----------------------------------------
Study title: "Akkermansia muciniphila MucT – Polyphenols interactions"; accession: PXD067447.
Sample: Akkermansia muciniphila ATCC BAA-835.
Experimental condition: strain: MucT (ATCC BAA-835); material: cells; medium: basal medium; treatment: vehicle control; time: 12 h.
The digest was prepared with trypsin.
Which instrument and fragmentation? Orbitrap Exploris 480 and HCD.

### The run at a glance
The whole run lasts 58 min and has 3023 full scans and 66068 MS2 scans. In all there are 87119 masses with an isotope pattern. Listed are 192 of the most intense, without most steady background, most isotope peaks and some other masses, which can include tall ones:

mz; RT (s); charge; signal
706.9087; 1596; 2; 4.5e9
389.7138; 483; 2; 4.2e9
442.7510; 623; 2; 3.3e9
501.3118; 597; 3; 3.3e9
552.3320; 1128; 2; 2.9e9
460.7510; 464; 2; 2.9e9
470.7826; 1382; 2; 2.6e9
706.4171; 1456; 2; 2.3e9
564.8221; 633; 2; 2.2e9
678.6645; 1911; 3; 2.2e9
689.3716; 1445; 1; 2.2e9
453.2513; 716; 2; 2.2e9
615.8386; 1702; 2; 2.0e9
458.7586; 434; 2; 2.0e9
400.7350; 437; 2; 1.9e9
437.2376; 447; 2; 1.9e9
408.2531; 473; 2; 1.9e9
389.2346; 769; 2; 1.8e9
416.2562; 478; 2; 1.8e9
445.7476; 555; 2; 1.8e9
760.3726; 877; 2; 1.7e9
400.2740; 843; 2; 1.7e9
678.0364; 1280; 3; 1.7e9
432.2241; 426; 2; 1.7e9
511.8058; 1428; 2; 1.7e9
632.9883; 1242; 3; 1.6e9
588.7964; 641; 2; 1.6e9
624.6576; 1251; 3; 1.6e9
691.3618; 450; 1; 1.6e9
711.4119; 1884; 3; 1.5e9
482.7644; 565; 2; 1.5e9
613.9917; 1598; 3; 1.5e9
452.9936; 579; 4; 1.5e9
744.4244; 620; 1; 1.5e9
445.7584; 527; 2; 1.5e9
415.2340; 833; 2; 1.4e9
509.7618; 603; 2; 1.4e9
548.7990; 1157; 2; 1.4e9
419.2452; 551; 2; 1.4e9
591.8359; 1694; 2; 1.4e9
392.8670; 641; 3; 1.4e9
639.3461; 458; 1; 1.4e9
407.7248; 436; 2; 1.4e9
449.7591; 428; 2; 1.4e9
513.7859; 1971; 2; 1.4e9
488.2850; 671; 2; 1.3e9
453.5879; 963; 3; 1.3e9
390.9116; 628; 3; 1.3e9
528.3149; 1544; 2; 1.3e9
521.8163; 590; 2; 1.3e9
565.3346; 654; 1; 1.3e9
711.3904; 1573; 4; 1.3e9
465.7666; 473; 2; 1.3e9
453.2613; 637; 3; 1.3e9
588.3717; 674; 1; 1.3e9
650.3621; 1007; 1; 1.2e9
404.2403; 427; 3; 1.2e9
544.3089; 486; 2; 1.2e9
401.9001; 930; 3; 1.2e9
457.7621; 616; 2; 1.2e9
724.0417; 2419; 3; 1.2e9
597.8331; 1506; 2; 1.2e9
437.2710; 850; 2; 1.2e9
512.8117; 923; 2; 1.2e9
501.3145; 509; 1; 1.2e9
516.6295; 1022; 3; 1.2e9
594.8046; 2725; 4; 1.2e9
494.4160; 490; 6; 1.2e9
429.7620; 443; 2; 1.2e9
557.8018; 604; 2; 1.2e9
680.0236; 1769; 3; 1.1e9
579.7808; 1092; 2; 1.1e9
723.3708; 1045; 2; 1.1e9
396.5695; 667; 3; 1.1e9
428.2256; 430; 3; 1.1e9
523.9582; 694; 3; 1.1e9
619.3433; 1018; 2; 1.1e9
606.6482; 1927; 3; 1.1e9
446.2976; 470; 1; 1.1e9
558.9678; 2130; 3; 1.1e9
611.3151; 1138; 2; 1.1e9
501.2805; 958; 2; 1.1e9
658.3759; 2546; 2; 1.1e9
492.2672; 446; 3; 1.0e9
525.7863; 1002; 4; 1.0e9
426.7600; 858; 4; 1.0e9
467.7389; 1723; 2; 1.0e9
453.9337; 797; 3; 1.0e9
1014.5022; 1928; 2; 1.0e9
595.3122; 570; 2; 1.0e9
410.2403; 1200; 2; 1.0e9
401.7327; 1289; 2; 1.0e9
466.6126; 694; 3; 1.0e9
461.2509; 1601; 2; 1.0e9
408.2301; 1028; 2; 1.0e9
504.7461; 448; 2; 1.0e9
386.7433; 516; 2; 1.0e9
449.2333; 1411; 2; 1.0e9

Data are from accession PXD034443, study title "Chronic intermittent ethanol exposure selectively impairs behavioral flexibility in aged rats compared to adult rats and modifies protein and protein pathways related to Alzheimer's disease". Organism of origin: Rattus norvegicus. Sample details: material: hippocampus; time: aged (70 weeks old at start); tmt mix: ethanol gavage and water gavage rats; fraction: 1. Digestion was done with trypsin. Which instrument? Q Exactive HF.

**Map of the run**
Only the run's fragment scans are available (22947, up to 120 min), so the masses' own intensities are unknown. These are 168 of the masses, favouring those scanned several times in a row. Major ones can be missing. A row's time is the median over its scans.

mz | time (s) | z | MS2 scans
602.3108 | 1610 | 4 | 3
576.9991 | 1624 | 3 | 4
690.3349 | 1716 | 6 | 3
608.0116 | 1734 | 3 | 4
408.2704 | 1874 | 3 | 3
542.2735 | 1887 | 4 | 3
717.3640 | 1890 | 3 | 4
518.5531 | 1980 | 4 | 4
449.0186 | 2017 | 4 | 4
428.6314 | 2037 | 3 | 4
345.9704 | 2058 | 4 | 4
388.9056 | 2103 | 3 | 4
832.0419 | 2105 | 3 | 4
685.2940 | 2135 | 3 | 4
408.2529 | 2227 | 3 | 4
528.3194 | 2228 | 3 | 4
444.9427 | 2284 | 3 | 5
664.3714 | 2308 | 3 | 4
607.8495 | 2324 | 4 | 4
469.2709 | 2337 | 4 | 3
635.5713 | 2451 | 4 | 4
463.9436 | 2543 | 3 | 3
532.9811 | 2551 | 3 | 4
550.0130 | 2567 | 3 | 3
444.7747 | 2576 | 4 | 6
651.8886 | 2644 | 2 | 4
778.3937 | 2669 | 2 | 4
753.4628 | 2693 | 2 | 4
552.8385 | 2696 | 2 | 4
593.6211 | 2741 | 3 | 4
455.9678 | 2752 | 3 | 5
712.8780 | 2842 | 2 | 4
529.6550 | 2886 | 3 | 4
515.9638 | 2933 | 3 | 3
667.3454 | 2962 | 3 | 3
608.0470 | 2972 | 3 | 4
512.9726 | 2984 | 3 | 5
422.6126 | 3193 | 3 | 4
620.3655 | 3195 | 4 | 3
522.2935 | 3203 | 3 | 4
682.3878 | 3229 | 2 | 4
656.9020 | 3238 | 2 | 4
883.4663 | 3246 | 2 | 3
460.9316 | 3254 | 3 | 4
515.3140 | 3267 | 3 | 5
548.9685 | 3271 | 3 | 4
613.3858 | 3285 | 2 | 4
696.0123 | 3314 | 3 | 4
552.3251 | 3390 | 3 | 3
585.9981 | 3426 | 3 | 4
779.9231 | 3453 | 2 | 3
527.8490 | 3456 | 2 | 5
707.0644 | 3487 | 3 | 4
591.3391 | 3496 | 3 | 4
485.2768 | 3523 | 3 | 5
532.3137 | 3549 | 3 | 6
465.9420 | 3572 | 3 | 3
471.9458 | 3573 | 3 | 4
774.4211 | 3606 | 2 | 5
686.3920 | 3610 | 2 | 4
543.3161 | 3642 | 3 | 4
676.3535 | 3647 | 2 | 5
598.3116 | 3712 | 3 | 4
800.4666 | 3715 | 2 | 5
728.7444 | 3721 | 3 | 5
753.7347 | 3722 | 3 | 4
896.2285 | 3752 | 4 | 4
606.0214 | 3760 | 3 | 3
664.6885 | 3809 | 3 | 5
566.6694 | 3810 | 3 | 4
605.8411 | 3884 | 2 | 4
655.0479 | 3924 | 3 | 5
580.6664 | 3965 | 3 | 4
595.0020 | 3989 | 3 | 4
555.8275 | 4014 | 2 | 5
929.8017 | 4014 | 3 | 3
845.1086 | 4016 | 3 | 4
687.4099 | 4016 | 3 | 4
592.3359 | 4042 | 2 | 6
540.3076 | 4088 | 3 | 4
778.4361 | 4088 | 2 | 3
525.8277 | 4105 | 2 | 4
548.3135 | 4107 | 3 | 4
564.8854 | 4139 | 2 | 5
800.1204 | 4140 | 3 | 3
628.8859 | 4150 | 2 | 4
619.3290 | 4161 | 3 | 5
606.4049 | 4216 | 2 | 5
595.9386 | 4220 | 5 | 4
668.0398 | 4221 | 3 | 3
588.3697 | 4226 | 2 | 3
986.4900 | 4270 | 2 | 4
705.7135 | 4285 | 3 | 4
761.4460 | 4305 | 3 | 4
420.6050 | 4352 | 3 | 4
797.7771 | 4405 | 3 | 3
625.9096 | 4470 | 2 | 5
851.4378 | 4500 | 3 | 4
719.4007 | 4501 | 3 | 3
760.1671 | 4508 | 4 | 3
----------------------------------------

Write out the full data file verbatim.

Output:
Study title: "Akkermansia muciniphila MucT – Polyphenols interactions"; accession: PXD067447.
Sample: Akkermansia muciniphila ATCC BAA-835.
Experimental condition: strain: MucT (ATCC BAA-835); material: cells; medium: basal medium; treatment: vehicle control; time: 12 h.
The digest was prepared with trypsin.
Which instrument and fragmentation? Orbitrap Exploris 480 and HCD.

### The run at a glance
The whole run lasts 58 min and has 3023 full scans and 66068 MS2 scans. In all there are 87119 masses with an isotope pattern. Listed are 192 of the most intense, without most steady background, most isotope peaks and some other masses, which can include tall ones:

mz; RT (s); charge; signal
706.9087; 1596; 2; 4.5e9
389.7138; 483; 2; 4.2e9
442.7510; 623; 2; 3.3e9
501.3118; 597; 3; 3.3e9
552.3320; 1128; 2; 2.9e9
460.7510; 464; 2; 2.9e9
470.7826; 1382; 2; 2.6e9
706.4171; 1456; 2; 2.3e9
564.8221; 633; 2; 2.2e9
678.6645; 1911; 3; 2.2e9
689.3716; 1445; 1; 2.2e9
453.2513; 716; 2; 2.2e9
615.8386; 1702; 2; 2.0e9
458.7586; 434; 2; 2.0e9
400.7350; 437; 2; 1.9e9
437.2376; 447; 2; 1.9e9
408.2531; 473; 2; 1.9e9
389.2346; 769; 2; 1.8e9
416.2562; 478; 2; 1.8e9
445.7476; 555; 2; 1.8e9
760.3726; 877; 2; 1.7e9
400.2740; 843; 2; 1.7e9
678.0364; 1280; 3; 1.7e9
432.2241; 426; 2; 1.7e9
511.8058; 1428; 2; 1.7e9
632.9883; 1242; 3; 1.6e9
588.7964; 641; 2; 1.6e9
624.6576; 1251; 3; 1.6e9
691.3618; 450; 1; 1.6e9
711.4119; 1884; 3; 1.5e9
482.7644; 565; 2; 1.5e9
613.9917; 1598; 3; 1.5e9
452.9936; 579; 4; 1.5e9
744.4244; 620; 1; 1.5e9
445.7584; 527; 2; 1.5e9
415.2340; 833; 2; 1.4e9
509.7618; 603; 2; 1.4e9
548.7990; 1157; 2; 1.4e9
419.2452; 551; 2; 1.4e9
591.8359; 1694; 2; 1.4e9
392.8670; 641; 3; 1.4e9
639.3461; 458; 1; 1.4e9
407.7248; 436; 2; 1.4e9
449.7591; 428; 2; 1.4e9
513.7859; 1971; 2; 1.4e9
488.2850; 671; 2; 1.3e9
453.5879; 963; 3; 1.3e9
390.9116; 628; 3; 1.3e9
528.3149; 1544; 2; 1.3e9
521.8163; 590; 2; 1.3e9
565.3346; 654; 1; 1.3e9
711.3904; 1573; 4; 1.3e9
465.7666; 473; 2; 1.3e9
453.2613; 637; 3; 1.3e9
588.3717; 674; 1; 1.3e9
650.3621; 1007; 1; 1.2e9
404.2403; 427; 3; 1.2e9
544.3089; 486; 2; 1.2e9
401.9001; 930; 3; 1.2e9
457.7621; 616; 2; 1.2e9
724.0417; 2419; 3; 1.2e9
597.8331; 1506; 2; 1.2e9
437.2710; 850; 2; 1.2e9
512.8117; 923; 2; 1.2e9
501.3145; 509; 1; 1.2e9
516.6295; 1022; 3; 1.2e9
594.8046; 2725; 4; 1.2e9
494.4160; 490; 6; 1.2e9
429.7620; 443; 2; 1.2e9
557.8018; 604; 2; 1.2e9
680.0236; 1769; 3; 1.1e9
579.7808; 1092; 2; 1.1e9
723.3708; 1045; 2; 1.1e9
396.5695; 667; 3; 1.1e9
428.2256; 430; 3; 1.1e9
523.9582; 694; 3; 1.1e9
619.3433; 1018; 2; 1.1e9
606.6482; 1927; 3; 1.1e9
446.2976; 470; 1; 1.1e9
558.9678; 2130; 3; 1.1e9
611.3151; 1138; 2; 1.1e9
501.2805; 958; 2; 1.1e9
658.3759; 2546; 2; 1.1e9
492.2672; 446; 3; 1.0e9
525.7863; 1002; 4; 1.0e9
426.7600; 858; 4; 1.0e9
467.7389; 1723; 2; 1.0e9
453.9337; 797; 3; 1.0e9
1014.5022; 1928; 2; 1.0e9
595.3122; 570; 2; 1.0e9
410.2403; 1200; 2; 1.0e9
401.7327; 1289; 2; 1.0e9
466.6126; 694; 3; 1.0e9
461.2509; 1601; 2; 1.0e9
408.2301; 1028; 2; 1.0e9
504.7461; 448; 2; 1.0e9
386.7433; 516; 2; 1.0e9
449.2333; 1411; 2; 1.0e9

Data are from accession PXD034443, study title "Chronic intermittent ethanol exposure selectively impairs behavioral flexibility in aged rats compared to adult rats and modifies protein and protein pathways related to Alzheimer's disease". Organism of origin: Rattus norvegicus. Sample details: material: hippocampus; time: aged (70 weeks old at start); tmt mix: ethanol gavage and water gavage rats; fraction: 1. Digestion was done with trypsin. Which instrument? Q Exactive HF.

**Map of the run**
Only the run's fragment scans are available (22947, up to 120 min), so the masses' own intensities are unknown. These are 168 of the masses, favouring those scanned several times in a row. Major ones can be missing. A row's time is the median over its scans.

mz | time (s) | z | MS2 scans
602.3108 | 1610 | 4 | 3
576.9991 | 1624 | 3 | 4
690.3349 | 1716 | 6 | 3
608.0116 | 1734 | 3 | 4
408.2704 | 1874 | 3 | 3
542.2735 | 1887 | 4 | 3
717.3640 | 1890 | 3 | 4
518.5531 | 1980 | 4 | 4
449.0186 | 2017 | 4 | 4
428.6314 | 2037 | 3 | 4
345.9704 | 2058 | 4 | 4
388.9056 | 2103 | 3 | 4
832.0419 | 2105 | 3 | 4
685.2940 | 2135 | 3 | 4
408.2529 | 2227 | 3 | 4
528.3194 | 2228 | 3 | 4
444.9427 | 2284 | 3 | 5
664.3714 | 2308 | 3 | 4
607.8495 | 2324 | 4 | 4
469.2709 | 2337 | 4 | 3
635.5713 | 2451 | 4 | 4
463.9436 | 2543 | 3 | 3
532.9811 | 2551 | 3 | 4
550.0130 | 2567 | 3 | 3
444.7747 | 2576 | 4 | 6
651.8886 | 2644 | 2 | 4
778.3937 | 2669 | 2 | 4
753.4628 | 2693 | 2 | 4
552.8385 | 2696 | 2 | 4
593.6211 | 2741 | 3 | 4
455.9678 | 2752 | 3 | 5
712.8780 | 2842 | 2 | 4
529.6550 | 2886 | 3 | 4
515.9638 | 2933 | 3 | 3
667.3454 | 2962 | 3 | 3
608.0470 | 2972 | 3 | 4
512.9726 | 2984 | 3 | 5
422.6126 | 3193 | 3 | 4
620.3655 | 3195 | 4 | 3
522.2935 | 3203 | 3 | 4
682.3878 | 3229 | 2 | 4
656.9020 | 3238 | 2 | 4
883.4663 | 3246 | 2 | 3
460.9316 | 3254 | 3 | 4
515.3140 | 3267 | 3 | 5
548.9685 | 3271 | 3 | 4
613.3858 | 3285 | 2 | 4
696.0123 | 3314 | 3 | 4
552.3251 | 3390 | 3 | 3
585.9981 | 3426 | 3 | 4
779.9231 | 3453 | 2 | 3
527.8490 | 3456 | 2 | 5
707.0644 | 3487 | 3 | 4
591.3391 | 3496 | 3 | 4
485.2768 | 3523 | 3 | 5
532.3137 | 3549 | 3 | 6
465.9420 | 3572 | 3 | 3
471.9458 | 3573 | 3 | 4
774.4211 | 3606 | 2 | 5
686.3920 | 3610 | 2 | 4
543.3161 | 3642 | 3 | 4
676.3535 | 3647 | 2 | 5
598.3116 | 3712 | 3 | 4
800.4666 | 3715 | 2 | 5
728.7444 | 3721 | 3 | 5
753.7347 | 3722 | 3 | 4
896.2285 | 3752 | 4 | 4
606.0214 | 3760 | 3 | 3
664.6885 | 3809 | 3 | 5
566.6694 | 3810 | 3 | 4
605.8411 | 3884 | 2 | 4
655.0479 | 3924 | 3 | 5
580.6664 | 3965 | 3 | 4
595.0020 | 3989 | 3 | 4
555.8275 | 4014 | 2 | 5
929.8017 | 4014 | 3 | 3
845.1086 | 4016 | 3 | 4
687.4099 | 4016 | 3 | 4
592.3359 | 4042 | 2 | 6
540.3076 | 4088 | 3 | 4
778.4361 | 4088 | 2 | 3
525.8277 | 4105 | 2 | 4
548.3135 | 4107 | 3 | 4
564.8854 | 4139 | 2 | 5
800.1204 | 4140 | 3 | 3
628.8859 | 4150 | 2 | 4
619.3290 | 4161 | 3 | 5
606.4049 | 4216 | 2 | 5
595.9386 | 4220 | 5 | 4
668.0398 | 4221 | 3 | 3
588.3697 | 4226 | 2 | 3
986.4900 | 4270 | 2 | 4
705.7135 | 4285 | 3 | 4
761.4460 | 4305 | 3 | 4
420.6050 | 4352 | 3 | 4
797.7771 | 4405 | 3 | 3
625.9096 | 4470 | 2 | 5
851.4378 | 4500 | 3 | 4
719.4007 | 4501 | 3 | 3
760.1671 | 4508 | 4 | 3